Anatomy of a Murder (USA, 1959)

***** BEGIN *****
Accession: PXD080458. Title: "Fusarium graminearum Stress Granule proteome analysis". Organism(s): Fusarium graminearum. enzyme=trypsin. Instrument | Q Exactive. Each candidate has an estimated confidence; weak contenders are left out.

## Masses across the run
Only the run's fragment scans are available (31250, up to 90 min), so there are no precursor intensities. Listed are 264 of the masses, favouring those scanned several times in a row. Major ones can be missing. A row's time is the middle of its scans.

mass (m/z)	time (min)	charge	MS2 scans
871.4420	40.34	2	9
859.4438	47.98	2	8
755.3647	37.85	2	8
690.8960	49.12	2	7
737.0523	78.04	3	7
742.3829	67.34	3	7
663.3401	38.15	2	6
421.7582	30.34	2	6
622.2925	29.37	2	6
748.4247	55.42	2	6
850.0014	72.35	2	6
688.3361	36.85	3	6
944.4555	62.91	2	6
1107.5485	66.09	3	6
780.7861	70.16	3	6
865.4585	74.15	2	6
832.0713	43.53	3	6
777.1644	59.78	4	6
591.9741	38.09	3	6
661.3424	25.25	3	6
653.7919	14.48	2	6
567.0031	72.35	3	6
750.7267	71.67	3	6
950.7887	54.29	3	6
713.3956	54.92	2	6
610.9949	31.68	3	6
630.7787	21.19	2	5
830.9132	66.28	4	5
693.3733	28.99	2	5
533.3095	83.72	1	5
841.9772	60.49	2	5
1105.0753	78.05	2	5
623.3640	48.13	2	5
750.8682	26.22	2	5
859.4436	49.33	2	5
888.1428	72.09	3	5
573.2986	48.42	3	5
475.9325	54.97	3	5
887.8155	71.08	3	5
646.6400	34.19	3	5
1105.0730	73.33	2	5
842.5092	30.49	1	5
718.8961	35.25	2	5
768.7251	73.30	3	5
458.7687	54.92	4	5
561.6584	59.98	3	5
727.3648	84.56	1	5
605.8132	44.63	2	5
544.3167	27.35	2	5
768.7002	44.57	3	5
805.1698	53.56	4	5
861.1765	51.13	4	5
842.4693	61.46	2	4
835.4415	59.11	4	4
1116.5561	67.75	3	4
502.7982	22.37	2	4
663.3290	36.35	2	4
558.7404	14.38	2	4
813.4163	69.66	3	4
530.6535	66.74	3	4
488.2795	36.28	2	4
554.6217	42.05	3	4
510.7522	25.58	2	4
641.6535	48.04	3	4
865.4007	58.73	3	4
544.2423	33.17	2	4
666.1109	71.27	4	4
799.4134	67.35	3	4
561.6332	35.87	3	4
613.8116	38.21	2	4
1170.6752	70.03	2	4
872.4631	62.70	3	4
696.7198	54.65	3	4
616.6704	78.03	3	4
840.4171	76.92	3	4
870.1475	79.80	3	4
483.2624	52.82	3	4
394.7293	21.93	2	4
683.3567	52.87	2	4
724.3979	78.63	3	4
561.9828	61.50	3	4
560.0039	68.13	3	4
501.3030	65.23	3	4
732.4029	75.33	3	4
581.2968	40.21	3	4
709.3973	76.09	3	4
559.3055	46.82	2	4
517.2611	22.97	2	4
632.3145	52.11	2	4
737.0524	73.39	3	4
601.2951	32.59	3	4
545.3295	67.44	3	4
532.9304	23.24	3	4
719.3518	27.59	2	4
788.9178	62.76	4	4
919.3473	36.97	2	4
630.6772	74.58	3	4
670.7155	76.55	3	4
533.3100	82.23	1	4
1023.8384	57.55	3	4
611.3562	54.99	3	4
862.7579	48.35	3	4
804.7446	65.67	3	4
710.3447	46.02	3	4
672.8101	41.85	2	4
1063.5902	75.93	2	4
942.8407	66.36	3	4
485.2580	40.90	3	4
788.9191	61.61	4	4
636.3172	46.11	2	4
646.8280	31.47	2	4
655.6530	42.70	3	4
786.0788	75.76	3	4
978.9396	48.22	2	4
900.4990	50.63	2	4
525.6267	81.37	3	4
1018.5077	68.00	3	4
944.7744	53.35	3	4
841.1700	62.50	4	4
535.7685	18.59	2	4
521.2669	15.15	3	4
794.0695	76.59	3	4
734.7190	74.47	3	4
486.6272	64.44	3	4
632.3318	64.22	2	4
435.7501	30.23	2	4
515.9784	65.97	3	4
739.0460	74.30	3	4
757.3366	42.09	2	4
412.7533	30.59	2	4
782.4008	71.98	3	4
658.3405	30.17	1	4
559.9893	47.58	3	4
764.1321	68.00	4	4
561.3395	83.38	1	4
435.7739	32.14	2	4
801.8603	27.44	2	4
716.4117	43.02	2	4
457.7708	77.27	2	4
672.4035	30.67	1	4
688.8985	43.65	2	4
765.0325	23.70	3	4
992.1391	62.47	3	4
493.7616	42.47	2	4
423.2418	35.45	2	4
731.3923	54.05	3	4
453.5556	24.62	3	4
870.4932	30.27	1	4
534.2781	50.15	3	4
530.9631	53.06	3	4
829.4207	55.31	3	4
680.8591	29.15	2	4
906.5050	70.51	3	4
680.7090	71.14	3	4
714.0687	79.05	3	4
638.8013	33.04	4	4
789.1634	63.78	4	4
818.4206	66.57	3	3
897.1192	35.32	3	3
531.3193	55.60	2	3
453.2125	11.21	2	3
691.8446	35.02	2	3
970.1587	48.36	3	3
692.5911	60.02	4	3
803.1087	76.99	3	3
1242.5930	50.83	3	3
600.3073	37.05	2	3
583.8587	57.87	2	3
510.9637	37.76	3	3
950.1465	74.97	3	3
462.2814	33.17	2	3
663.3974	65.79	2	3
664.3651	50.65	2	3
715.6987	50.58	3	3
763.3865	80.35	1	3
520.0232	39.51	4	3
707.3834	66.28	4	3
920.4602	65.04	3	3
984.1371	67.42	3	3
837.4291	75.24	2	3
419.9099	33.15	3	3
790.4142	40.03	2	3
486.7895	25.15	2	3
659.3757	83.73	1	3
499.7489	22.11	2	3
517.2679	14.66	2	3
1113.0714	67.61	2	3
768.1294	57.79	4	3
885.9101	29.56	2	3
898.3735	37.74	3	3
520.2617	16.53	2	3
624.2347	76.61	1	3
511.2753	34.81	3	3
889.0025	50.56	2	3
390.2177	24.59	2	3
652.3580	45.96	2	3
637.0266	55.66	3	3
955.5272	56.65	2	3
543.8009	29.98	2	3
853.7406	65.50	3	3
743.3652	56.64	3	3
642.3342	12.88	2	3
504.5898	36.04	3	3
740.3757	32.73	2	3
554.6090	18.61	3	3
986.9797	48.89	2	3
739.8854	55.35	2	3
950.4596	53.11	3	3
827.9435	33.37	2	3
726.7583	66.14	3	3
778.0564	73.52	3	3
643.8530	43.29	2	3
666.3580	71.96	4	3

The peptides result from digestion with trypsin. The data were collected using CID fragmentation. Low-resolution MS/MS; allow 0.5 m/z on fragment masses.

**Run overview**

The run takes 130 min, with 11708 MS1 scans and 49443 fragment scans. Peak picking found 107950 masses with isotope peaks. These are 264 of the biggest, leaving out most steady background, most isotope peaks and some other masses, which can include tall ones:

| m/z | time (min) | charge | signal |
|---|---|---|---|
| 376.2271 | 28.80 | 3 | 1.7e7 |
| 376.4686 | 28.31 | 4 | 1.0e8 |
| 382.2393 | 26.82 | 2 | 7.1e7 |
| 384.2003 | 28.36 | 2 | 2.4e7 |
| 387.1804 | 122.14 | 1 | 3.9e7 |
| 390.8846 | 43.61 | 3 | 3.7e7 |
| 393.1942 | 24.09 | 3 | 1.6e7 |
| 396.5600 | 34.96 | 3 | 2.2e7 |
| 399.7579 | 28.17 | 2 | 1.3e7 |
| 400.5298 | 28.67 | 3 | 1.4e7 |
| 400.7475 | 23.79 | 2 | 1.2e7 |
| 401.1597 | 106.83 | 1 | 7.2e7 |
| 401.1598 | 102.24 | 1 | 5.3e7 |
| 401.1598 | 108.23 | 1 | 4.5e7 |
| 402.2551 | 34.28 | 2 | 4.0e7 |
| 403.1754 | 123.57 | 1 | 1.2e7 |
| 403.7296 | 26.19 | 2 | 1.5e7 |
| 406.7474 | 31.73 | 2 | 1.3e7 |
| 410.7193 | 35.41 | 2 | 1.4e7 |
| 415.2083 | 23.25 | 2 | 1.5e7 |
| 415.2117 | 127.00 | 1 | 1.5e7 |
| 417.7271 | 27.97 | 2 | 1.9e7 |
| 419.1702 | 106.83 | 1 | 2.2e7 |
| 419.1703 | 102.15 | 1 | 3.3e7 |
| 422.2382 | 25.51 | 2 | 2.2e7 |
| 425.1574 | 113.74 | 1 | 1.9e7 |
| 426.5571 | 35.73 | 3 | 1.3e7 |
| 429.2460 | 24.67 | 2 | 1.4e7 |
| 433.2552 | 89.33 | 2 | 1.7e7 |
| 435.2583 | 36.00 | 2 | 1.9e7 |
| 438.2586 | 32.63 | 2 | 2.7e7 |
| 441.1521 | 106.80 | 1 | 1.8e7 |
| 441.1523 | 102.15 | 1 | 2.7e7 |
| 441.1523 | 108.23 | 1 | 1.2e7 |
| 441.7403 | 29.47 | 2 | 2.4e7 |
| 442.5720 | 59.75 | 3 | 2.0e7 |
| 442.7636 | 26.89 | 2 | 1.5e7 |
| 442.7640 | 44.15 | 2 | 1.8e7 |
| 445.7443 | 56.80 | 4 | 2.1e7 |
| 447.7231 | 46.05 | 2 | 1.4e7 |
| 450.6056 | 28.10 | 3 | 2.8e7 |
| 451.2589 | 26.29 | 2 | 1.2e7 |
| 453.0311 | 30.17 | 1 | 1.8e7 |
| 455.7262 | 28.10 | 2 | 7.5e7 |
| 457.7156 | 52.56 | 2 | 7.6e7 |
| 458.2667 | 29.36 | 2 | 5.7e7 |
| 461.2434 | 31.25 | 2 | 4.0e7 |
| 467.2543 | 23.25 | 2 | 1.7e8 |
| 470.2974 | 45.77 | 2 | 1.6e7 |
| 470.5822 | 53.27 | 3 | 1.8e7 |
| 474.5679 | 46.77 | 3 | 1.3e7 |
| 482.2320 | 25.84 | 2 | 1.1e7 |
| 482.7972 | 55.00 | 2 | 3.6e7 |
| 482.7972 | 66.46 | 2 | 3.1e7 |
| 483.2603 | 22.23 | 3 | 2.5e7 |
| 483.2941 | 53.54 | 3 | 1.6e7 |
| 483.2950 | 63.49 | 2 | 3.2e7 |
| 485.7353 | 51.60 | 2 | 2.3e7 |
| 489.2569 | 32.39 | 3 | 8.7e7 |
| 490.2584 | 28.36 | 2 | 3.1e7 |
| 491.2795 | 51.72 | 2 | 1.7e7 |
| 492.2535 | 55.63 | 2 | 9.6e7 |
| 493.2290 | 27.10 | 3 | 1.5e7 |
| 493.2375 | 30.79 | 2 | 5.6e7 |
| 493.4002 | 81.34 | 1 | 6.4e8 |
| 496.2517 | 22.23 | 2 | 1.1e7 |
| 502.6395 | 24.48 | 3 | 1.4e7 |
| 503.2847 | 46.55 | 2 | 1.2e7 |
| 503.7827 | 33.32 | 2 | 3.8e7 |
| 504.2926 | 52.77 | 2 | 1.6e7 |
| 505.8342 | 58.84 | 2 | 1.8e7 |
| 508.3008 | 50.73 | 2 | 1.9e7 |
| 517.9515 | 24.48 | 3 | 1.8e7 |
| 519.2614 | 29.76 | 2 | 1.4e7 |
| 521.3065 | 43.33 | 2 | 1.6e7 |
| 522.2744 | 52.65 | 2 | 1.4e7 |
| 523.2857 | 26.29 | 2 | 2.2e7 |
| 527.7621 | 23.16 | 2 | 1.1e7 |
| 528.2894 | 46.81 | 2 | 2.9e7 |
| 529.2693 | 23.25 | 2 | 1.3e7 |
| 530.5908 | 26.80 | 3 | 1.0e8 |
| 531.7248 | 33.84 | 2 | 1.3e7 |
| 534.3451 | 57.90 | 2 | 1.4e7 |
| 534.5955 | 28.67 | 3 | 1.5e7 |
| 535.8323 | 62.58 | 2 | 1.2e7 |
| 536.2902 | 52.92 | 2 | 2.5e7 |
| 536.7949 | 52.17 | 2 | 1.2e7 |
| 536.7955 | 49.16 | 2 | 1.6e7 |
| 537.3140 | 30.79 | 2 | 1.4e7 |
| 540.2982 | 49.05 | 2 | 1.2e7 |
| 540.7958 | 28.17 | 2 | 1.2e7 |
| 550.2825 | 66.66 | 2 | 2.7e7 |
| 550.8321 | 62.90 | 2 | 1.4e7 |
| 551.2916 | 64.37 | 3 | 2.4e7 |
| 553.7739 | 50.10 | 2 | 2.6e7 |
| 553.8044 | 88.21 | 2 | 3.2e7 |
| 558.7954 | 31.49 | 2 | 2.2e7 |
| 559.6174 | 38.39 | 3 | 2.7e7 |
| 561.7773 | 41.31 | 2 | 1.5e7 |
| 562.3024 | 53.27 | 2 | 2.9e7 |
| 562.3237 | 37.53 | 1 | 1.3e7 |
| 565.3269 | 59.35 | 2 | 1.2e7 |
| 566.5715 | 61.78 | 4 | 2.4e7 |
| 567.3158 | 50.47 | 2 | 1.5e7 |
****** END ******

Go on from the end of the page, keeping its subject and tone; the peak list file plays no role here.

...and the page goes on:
Directed by: Otto Preminger. Once in a while, amid all my interest in a particular filmmaker’s work, or a particular genre, there comes a time when I realize that I’ve never seen a film by Otto Preminger. And once I read about this film, at the time a sensationalistic courtroom drama unlike any other, an a big splash with critics and audiences, but mostly forgotten now, I was intrigued. I like the idea of seeing an average movie, not just the John Fords and Hitchcocks and Orson Welles pictures, in short, to see films from the Golden Age not made by Peter Bogdanovitch’s friends. And this film is pretty striking for a few reasons. First, it’s a thoroughly modern courtroom drama, in the sense that it wouldn’t seem foreign to any modern fan of John Grisham or an episode of Law & Order. And really, this movie was strikingly modern for its moral ambivalence. The lawyers are all pretty sideways, none of them have the reassuring moral centre of, say, Matlock. George C. Scott as the classic slimy big-city lawyer is awesome, but even good old Jimmy Stewart here comes across as less than totally trustworthy. He’s not hiding anything, but the way he’s characterized is as a fully flawed human—he definitely has a salacious eye towards the defendant’s wife, and besides that, he’s a blustering showman of a lawyer, a pandering, argument-twisting, sensationalistic lawyer who seems more suited for the early 21st century than the mid-20th. He even brings a dog in the courtroom. And there’s that one scene where he’s badgering a witness, putting words in their mouth, and Stewart lets off this maniacal grin as the judge’s gavel rings out. I haven’t seen Stewart come across as so uncomfortably villainous in anything before, not in the Anthony Mann Westerns, not even in Vertigo where he’s fully obsessive. So as a viewer, you have no safe haven in the moral rectitude of the lawyers. By the same token, you’re not exactly worried about the defendant really, because he’s portrayed as a smarmy, shady, probably guilty thug (played wonderfully by a young Ben Gazzarra). The film’s treatment of the defendant’s wife, an amazing performance by Lee Remick, is perhaps the most blatant giveaway about the film’s time period. In the modern day, we’re having a slow, prolonged, painful and begrudging conversation about the legal status of rape, how we treat it, how we treat the victims of it, how our justice system handles it, etc, and in my opinion we have a lot more work to do in that regard. But if the modern situation makes us uncomfortable, this film, and the justice system in this film, is about as delicate with the subject as an elephant doing heart surgery. Without ever spelling it out, the film all but spells out that Mrs. Banion is a liar, that she is, in the parlance of the time, a “loose woman”, that she’s sleeping around behind her husband’s back, and then when he murders the guy in a fit of rage, she lies, claiming rape where there was none. In a basic sense, you could certainly make the argument that this film is a clear example of the perpetuation of rape culture in our society. Added to all of it, the fact that this woman is slobbered over, lusted over, and ridiculed for her sexuality in equal measure, and it amounts to a pretty awful and backwards sense of gender politics in this film. Now, for some, the fact that the film was made in 1959 has no bearing on how we should receive this in the modern day. For me, I tend to go easier on a film based on the year it came out, rightly or wrongly. In this case, I also have to look at the fact that, despite all of that negative sex-shaming stuff, the film ultimately gives us, and gives Lee Remick the actor, a strong female lead, who uses the sex-blindness of these patronizing male lawyers to have her way, manipulating everyone to get away scot free. I’ll leave it up to the viewer to decide if this fits your view of a feminist narrative, but in a field where, to this day, incredibly talented women actors are stuck playing the role of “supportive wife” and “unsupportive wife”, this is a pretty damn good role, fun to watch, and I assume it was fun for Lee Remick to play. Ultimately, this is a striking film for showing such a morally ambiguous narrative. Jimmy Stewart and his lawyer friend kind of get a new lease on life and everything, but the resolution of the film is that two unsavoury characters have gamed the system, exposing some terminal weaknesses in the justice system, and basically leaving us with a strikingly early example of the Fred Durst syndrome—everything is fucked and everybody sucks. But unlike many other such movies, this is actually a pretty light, fun movie, it’s a world I’m happy to enter. That judge, the real-life judge, Joseph N. Welch, really brings some heart and soul to this thing. And a cameo by Duke Ellington! Why not?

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